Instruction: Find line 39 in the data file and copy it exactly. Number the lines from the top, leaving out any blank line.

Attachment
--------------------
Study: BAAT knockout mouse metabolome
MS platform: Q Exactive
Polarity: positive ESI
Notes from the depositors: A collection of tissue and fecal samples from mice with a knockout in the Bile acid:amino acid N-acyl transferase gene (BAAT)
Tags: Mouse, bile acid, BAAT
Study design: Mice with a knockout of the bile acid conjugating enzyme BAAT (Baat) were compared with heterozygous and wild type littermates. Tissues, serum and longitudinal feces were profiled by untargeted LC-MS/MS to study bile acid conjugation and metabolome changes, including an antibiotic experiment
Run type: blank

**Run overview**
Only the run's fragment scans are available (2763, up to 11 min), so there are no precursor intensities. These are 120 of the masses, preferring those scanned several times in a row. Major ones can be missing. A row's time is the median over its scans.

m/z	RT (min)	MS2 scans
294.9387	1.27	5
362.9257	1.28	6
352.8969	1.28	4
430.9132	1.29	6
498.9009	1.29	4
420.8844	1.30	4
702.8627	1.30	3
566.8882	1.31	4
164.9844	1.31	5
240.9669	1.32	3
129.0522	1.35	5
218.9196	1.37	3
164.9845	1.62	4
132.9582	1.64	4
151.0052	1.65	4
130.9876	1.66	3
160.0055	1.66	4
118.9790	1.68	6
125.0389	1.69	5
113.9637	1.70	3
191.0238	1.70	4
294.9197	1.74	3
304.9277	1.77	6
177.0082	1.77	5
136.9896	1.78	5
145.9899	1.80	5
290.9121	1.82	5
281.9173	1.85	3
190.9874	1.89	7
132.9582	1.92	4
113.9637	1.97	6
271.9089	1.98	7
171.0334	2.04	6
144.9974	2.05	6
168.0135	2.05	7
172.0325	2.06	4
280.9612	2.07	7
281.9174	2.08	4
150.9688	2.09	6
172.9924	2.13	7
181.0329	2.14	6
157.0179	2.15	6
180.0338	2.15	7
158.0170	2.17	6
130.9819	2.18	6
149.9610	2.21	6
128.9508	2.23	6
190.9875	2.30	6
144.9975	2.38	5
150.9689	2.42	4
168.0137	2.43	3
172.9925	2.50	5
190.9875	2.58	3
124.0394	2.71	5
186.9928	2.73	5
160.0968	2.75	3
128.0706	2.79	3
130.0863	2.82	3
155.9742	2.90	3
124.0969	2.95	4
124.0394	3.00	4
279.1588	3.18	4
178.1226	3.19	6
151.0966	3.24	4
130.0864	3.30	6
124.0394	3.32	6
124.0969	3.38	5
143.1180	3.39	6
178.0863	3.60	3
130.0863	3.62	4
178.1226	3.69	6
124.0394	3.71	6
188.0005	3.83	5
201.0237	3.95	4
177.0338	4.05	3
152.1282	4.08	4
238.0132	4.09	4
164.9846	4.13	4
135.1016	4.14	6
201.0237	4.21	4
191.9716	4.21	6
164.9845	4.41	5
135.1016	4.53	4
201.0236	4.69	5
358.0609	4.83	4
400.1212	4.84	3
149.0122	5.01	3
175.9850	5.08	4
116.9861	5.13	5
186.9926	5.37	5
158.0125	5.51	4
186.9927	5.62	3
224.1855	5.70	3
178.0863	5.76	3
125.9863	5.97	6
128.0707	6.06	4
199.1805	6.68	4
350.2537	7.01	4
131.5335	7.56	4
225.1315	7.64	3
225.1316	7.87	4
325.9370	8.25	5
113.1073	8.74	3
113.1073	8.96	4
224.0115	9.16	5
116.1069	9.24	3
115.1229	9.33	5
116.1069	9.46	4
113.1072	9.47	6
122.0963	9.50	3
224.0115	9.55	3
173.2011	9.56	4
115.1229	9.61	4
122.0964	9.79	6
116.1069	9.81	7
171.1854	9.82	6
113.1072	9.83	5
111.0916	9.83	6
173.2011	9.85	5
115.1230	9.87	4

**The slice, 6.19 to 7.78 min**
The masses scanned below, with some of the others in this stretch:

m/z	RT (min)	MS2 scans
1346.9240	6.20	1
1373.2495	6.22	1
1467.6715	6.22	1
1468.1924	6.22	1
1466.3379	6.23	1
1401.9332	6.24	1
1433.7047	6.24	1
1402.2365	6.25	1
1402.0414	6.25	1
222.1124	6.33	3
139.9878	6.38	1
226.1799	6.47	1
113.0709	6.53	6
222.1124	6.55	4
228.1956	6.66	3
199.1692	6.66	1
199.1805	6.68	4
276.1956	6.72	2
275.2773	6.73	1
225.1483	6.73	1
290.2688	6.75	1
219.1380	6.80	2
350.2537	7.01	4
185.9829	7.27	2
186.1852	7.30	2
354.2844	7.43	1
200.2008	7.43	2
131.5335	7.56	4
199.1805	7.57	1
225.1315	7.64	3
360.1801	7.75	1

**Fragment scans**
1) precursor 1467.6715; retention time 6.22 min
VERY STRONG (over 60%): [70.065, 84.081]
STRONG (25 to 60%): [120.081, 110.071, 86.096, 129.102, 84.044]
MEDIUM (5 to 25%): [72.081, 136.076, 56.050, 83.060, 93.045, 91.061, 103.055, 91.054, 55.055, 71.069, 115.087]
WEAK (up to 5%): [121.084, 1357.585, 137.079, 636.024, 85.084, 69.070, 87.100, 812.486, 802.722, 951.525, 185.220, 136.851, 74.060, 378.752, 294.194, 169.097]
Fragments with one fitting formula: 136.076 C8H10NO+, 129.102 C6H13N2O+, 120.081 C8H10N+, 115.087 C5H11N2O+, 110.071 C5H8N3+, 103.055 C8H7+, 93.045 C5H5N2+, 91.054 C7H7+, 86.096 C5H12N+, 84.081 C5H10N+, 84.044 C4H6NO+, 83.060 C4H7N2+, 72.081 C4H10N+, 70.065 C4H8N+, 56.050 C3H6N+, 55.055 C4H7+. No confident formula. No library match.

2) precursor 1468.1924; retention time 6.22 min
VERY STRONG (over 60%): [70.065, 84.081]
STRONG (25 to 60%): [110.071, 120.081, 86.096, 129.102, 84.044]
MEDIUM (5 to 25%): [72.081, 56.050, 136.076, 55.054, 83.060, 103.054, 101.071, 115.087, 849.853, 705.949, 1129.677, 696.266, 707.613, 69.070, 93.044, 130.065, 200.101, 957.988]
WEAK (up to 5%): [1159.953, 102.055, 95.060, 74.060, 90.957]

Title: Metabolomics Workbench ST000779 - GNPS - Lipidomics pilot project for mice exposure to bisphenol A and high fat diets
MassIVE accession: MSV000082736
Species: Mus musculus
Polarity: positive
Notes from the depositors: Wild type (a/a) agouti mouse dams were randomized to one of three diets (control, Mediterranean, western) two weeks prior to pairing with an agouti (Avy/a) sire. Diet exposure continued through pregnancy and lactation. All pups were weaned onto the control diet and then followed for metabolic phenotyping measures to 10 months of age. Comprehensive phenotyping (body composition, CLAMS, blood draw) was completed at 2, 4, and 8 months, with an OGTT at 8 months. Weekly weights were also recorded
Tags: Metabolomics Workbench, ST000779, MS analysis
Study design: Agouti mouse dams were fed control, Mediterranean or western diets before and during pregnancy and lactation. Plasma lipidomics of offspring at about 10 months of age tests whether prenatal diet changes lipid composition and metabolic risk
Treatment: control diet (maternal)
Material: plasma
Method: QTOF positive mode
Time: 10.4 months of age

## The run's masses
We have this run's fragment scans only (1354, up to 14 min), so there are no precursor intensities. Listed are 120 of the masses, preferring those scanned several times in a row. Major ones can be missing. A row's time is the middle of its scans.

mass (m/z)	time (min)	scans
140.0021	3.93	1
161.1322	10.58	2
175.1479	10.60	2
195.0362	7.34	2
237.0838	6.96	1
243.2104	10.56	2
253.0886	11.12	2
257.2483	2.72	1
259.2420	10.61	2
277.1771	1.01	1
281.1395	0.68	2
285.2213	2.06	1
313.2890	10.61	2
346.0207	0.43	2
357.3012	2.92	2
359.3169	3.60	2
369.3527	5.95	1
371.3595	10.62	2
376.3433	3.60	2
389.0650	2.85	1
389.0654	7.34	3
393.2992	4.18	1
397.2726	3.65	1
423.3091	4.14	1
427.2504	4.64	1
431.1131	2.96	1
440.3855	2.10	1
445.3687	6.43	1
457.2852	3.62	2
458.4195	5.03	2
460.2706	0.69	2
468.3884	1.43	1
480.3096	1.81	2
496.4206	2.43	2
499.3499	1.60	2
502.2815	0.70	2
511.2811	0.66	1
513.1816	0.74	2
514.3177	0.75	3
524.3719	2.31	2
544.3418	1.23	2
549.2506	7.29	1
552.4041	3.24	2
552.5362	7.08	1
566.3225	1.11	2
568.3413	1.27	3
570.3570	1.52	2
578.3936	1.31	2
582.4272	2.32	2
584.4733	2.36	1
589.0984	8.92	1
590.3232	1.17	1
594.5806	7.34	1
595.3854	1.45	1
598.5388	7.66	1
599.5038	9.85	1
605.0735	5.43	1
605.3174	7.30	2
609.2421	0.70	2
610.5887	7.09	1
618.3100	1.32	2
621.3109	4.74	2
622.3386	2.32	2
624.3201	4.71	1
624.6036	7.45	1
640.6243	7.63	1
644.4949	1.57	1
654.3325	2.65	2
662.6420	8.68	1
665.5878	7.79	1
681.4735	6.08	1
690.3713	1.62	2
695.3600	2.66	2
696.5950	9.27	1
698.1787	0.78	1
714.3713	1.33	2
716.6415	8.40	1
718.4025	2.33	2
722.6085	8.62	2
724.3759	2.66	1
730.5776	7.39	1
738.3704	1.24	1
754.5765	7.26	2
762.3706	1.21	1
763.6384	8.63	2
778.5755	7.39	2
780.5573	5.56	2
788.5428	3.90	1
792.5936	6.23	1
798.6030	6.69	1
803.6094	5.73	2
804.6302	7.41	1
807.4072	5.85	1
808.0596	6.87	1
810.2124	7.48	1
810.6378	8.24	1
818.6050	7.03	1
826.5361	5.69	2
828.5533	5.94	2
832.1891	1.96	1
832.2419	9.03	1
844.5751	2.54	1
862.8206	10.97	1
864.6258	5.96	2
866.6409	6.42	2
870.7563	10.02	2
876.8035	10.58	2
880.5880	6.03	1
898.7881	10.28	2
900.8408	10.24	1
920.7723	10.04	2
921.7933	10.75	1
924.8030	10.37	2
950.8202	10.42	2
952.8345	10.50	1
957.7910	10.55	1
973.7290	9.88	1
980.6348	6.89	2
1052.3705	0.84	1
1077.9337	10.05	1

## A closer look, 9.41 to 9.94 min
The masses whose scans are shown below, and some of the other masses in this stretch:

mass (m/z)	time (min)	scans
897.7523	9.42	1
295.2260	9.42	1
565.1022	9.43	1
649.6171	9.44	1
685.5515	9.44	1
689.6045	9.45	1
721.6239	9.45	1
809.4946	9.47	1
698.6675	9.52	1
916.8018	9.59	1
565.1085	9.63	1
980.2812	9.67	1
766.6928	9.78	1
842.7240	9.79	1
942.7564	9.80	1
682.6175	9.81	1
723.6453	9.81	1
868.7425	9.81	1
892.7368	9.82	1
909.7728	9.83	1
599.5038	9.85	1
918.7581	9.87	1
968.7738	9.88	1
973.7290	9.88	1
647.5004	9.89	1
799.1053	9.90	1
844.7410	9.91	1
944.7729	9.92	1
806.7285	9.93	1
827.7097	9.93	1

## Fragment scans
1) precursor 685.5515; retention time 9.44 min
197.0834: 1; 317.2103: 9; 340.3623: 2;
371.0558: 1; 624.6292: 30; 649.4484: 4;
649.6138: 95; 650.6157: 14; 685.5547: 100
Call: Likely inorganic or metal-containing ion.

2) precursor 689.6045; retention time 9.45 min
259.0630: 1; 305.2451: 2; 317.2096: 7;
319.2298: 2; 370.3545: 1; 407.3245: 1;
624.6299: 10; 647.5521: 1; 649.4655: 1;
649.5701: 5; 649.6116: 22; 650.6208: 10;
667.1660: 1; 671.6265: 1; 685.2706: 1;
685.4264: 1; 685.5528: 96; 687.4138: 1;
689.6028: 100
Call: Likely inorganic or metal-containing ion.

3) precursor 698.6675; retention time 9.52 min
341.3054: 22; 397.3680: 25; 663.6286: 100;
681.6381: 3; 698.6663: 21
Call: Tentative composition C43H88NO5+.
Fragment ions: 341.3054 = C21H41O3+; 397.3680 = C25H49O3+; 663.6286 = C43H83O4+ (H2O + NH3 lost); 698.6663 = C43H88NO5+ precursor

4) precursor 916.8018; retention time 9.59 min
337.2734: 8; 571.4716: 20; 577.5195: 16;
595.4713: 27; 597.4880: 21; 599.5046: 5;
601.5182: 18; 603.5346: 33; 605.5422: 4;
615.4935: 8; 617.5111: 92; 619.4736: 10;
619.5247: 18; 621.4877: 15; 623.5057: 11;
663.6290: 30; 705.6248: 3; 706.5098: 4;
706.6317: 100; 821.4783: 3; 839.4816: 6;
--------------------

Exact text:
190.9874	1.89	7